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New skis for mixed conditions?

post #1 of 3
Thread Starter 



After reading a ton of reviews in the web and discussion in different forums, I just have to write to you guys and try to figure out few things.


For background information: I started skiing as a kid back in the 1980's in those neon colored overalls and straight skis which you were supposed to keep together and bounce the slopes down. Still gives me this mixed feeling of nostalgia and embarrassment to see someone ski like that... Between ages 7 and 15 I pretty much spent all winter in the local ski resort. Then there was a long long pause in the hobby until few years back I got the spark again. After skiing on rentals for the occasional trips, last winter I got my first skis for many years. I live in Finland (Europe, not Minnesota) and we have zero mountains here, thanks to the ice age. In Finland what you have is more like few hunded meters high rolling hills.


I also learned how to carve, which I really enjoy. My skis are the Elan Amphibio Waveflex 12, which work incredibly nicely here in Finland. In here I mostly ski on the groomers as the off-piste doesn't mean wide open powder fields, but more like huge amount of trees and rocks, from which I try to stay away from. And on groomers in the hills we have here, I have no complaints for the skis. They are easy to carve and work in the speeds that you can gather anyway. The snow conditions here are typically hard pack and packed powder, the slopes are continuously groomed and when there is fresh snow, it doesn't get that deep (typically few inches). So, the skis work well here.


The problems started when we wen't to the French Alps (Tignes) last spring. First of all, obviously the hills turned into mountains and that has some effect on the speed you can ski. Second thing was that the snow conditions varied from knee deep powder to crud, hard pack and moguls, and when they groomed them in the evening they turned into very icy surface for the next morning (if there were no new snow, which we had on half of the days). These conditions were on the slopes, as I didn't dare to go off-piste with my skills and gear.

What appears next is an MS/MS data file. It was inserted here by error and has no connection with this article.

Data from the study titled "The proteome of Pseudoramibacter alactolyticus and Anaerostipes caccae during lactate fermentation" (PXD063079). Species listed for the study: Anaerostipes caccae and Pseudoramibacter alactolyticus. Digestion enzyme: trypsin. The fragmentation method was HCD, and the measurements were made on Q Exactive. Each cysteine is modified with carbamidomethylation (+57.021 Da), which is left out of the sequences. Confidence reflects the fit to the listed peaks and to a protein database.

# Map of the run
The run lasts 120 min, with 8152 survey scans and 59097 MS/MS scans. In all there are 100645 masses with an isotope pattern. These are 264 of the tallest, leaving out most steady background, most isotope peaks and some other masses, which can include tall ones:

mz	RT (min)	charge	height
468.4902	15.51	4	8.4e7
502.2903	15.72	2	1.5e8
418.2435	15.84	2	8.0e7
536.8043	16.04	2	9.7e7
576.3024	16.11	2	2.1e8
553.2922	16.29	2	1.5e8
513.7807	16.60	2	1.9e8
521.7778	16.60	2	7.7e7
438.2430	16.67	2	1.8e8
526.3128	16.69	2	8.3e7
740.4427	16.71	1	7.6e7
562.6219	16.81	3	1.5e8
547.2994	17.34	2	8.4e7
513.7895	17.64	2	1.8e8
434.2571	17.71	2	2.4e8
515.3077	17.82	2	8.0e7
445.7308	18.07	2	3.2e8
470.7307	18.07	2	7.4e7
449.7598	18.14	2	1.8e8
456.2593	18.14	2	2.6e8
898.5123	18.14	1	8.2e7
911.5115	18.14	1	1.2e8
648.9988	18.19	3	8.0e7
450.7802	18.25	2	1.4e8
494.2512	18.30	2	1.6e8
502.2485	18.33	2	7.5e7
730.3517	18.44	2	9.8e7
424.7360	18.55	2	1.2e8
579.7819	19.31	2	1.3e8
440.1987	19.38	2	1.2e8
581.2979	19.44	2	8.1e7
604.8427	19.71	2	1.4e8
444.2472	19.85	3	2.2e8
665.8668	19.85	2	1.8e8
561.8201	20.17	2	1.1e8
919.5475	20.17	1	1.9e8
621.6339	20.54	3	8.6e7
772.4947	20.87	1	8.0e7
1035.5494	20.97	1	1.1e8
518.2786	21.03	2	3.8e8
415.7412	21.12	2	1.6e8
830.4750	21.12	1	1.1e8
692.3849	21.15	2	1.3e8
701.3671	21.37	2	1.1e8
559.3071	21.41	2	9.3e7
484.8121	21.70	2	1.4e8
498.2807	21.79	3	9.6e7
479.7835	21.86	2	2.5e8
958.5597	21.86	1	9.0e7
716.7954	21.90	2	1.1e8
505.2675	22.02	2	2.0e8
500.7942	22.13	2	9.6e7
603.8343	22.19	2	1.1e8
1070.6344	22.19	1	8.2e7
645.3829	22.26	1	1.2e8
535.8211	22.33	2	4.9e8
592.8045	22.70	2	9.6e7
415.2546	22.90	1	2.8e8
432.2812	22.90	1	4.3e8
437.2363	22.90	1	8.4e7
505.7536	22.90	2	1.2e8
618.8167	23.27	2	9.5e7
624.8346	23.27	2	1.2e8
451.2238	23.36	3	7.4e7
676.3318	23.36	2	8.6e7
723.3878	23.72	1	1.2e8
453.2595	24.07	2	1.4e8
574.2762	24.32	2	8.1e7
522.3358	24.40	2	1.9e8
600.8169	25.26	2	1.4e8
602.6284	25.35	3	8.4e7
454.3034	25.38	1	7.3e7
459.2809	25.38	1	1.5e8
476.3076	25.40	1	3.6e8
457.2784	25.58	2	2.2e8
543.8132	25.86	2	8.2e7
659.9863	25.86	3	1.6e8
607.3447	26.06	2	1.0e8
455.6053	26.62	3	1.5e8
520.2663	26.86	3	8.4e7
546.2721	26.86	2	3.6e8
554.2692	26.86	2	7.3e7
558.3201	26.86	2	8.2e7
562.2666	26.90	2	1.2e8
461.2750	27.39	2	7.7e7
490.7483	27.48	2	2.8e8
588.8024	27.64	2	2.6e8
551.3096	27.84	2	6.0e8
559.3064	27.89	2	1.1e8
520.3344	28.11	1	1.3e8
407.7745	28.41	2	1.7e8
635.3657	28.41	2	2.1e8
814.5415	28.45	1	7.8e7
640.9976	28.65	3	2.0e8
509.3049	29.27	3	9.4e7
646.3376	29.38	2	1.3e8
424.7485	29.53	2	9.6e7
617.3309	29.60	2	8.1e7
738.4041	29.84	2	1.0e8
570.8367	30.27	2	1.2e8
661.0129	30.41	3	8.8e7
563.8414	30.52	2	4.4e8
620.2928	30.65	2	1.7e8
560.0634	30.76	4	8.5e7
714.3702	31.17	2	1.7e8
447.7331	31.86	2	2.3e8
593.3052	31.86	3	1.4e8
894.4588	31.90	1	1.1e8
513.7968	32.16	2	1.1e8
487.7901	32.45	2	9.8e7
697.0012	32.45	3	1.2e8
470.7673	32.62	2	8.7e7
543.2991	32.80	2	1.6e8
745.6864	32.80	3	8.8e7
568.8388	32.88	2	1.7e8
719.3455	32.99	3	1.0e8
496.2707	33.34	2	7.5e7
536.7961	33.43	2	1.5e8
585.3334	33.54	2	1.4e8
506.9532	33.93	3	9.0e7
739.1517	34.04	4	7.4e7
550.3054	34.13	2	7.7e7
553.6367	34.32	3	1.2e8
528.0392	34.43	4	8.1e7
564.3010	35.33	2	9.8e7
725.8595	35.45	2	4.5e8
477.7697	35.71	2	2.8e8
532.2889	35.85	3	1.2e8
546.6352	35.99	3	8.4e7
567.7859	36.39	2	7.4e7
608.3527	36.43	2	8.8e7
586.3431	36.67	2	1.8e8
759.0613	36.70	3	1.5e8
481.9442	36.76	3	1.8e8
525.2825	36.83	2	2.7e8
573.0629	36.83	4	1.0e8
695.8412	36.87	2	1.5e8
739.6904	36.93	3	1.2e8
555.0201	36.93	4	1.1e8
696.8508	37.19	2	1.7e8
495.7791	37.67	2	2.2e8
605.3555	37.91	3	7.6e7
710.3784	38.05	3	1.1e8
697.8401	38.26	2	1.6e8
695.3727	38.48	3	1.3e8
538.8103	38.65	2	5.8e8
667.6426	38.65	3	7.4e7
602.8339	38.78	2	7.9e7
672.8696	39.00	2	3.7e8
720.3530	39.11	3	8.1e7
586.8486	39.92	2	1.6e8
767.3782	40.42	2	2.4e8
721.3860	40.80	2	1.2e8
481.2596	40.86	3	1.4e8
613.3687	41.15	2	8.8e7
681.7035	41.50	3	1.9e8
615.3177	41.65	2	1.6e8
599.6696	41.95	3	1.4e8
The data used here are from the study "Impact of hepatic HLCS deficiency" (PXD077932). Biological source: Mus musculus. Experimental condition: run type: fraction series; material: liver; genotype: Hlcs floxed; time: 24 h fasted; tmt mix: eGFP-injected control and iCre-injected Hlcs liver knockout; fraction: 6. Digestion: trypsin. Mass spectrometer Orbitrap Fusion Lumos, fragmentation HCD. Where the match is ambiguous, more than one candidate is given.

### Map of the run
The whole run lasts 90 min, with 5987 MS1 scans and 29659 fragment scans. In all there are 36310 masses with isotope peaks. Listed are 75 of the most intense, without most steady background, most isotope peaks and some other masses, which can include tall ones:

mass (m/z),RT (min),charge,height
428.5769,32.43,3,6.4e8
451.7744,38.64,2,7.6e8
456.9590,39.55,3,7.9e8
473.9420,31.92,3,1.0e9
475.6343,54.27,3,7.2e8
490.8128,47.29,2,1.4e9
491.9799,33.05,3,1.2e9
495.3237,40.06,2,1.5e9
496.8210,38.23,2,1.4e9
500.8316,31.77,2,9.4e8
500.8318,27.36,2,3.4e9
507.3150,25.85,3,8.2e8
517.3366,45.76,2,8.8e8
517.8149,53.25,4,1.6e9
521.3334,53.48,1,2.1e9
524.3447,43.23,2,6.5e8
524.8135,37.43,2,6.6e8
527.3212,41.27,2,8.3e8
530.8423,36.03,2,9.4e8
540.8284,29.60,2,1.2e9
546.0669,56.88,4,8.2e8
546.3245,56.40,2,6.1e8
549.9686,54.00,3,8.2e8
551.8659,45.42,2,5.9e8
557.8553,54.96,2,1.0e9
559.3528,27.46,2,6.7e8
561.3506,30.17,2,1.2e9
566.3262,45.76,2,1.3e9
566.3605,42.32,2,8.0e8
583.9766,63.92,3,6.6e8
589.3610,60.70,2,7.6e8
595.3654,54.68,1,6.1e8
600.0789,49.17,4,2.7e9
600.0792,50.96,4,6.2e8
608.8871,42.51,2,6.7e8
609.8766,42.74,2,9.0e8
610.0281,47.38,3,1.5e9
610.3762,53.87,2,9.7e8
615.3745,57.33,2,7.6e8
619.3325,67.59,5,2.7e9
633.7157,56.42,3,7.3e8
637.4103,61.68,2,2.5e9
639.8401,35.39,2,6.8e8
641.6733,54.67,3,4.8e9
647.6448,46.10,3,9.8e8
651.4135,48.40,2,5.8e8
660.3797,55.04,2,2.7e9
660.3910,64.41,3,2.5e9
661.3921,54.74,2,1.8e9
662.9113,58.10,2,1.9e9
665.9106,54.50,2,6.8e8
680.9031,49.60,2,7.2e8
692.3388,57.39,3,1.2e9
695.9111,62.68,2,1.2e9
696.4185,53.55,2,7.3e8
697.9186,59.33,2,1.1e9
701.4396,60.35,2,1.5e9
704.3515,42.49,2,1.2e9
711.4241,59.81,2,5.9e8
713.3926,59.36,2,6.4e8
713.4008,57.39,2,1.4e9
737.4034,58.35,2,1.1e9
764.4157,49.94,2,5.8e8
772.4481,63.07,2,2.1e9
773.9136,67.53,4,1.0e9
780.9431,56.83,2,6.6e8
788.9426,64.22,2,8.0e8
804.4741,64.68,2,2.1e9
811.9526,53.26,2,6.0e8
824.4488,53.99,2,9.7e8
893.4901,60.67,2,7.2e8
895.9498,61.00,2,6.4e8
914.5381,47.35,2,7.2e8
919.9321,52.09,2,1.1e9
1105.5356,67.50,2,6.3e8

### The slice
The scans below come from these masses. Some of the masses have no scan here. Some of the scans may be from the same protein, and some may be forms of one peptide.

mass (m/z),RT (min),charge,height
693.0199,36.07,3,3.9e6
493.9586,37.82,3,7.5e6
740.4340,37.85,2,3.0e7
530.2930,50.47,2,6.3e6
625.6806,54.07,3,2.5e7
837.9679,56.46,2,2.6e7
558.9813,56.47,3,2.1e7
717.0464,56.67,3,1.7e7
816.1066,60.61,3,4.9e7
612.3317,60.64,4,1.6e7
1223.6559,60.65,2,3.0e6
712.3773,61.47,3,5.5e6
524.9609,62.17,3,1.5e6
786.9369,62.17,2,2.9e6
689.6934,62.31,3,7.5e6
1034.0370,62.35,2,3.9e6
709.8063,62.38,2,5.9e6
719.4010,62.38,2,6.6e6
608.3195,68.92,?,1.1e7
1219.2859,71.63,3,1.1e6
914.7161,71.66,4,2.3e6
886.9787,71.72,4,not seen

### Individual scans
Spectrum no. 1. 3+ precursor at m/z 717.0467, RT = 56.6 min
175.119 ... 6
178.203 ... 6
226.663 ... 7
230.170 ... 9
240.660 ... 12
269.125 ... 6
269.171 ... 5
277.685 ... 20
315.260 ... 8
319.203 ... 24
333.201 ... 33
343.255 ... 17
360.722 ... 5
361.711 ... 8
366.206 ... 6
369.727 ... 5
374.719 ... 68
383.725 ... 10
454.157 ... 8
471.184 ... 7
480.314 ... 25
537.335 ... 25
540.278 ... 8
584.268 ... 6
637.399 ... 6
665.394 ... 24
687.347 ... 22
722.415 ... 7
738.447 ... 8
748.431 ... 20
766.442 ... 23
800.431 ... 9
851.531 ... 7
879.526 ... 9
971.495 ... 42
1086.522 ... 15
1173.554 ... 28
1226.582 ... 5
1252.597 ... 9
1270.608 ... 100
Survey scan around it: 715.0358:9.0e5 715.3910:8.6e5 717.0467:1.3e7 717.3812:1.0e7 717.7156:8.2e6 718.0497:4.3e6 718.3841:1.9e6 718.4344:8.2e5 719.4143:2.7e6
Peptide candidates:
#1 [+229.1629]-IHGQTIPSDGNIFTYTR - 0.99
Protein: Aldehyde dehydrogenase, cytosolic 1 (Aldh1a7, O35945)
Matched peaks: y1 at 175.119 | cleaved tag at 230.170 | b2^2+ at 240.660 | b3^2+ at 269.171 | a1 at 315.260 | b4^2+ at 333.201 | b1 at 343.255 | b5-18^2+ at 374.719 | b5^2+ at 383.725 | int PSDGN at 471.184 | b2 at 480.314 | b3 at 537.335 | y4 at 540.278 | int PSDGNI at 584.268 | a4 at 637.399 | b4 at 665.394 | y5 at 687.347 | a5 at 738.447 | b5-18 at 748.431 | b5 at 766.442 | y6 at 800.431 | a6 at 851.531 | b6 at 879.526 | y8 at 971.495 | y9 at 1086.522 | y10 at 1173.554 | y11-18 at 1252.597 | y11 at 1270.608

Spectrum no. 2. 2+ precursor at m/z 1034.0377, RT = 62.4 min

The skis also feel too short for the speed, appearing very unstable especially when the powder turned into moguls during the day. On the ice they didn't grip all too well. The optimal condition was after the ice had softened a little so the skis started to grip, and before the snow was piled into moguls. On most slopes, this wasn't too many hours. 


On one working trip to Vancouver, I wen't skiing to Whistler. Based on that I suppose the conditions in the Alps would be more on what you refer as "West" :) This panorama is from French Alps so if you've never been there, this is what is looks like: http://www.virtualvisit360.com/laplagne360/


So the Elan's are definitely keepers for the hills here, but now I need something different for the Alps. The new skis should work on the snow conditions described above, and if they weren't totally useless in the off-piste conditions, I'm sure I would enjoy skiing in the powder, too. For carving on the groomers my biggest concern is the stability in higher speeds and how the skis behave in moguls. Obviously I'm lacking also skills but I'm sure better suited skis would make the learning a more pleasant experience. What I think is "higher speed" surely isn't very high from the more experienced point of view, but generally I enjoy going as fast as my skills let... or a tad more.


The issue is that I can't demo any skis in the correct environment, so I pretty much have to get them based on Internet. :)


I'm 190 cm / 100 kg, or 6'3" / 220 lbs. I'm somewhat athletic due to years spent in the gym although I could use more aerobic endurance.


From what I've read, I now have two options in mind. Völkl RTM 84 and Blizzard Bonafide. I suppose both would suit the kind of mixed environment, with the Völkl more inclined towards carving on groomers and the Blizzard more to the off-piste or deeper powder conditions. I'm not exactly sure which I will eventually prefer more, but anyway I need more experience from the bigger mountains before I would go very far off-piste.


So I would appreciate comments on the skis above and how you think they would fit these requirements. I'd also like to hear comments about the ski length. From both skis I read raving comments and reviews, but from those it seems impossible to figure out which would suit my needs bets. Or, if you have a totally different option in mind, I'd love to hear them.



post #2 of 3

Well,  did you say ice and then say it again and throw in Hardpack,? :)     RTM 84 will do great as well (I have skied that one and have a pair waiting for me at Mammoth).  I can tell you that if you end up with the RTM, you can always add a powder later on.  So spending more time on piste and ice = RTM 84 in a 181 for you.     I also hear that the Kastle MX88 is a great all round ski and kind of fits between the two you mention, but is much more money.   Tons of other ski's out there too, but you will be happy with the RTM 84 for sure and probably many others,   Enduro xt850 is also a great ski and would fit your description perfect.    

post #3 of 3
Thread Starter 

From what I've read, the RTM 84 sounds like a very good ski, but I just wasn't sure it's strengths are in what I'm going to use them for, so thanks for the encouragement. :) The Salomon was new to me, and it sounds also a suitable option to consider.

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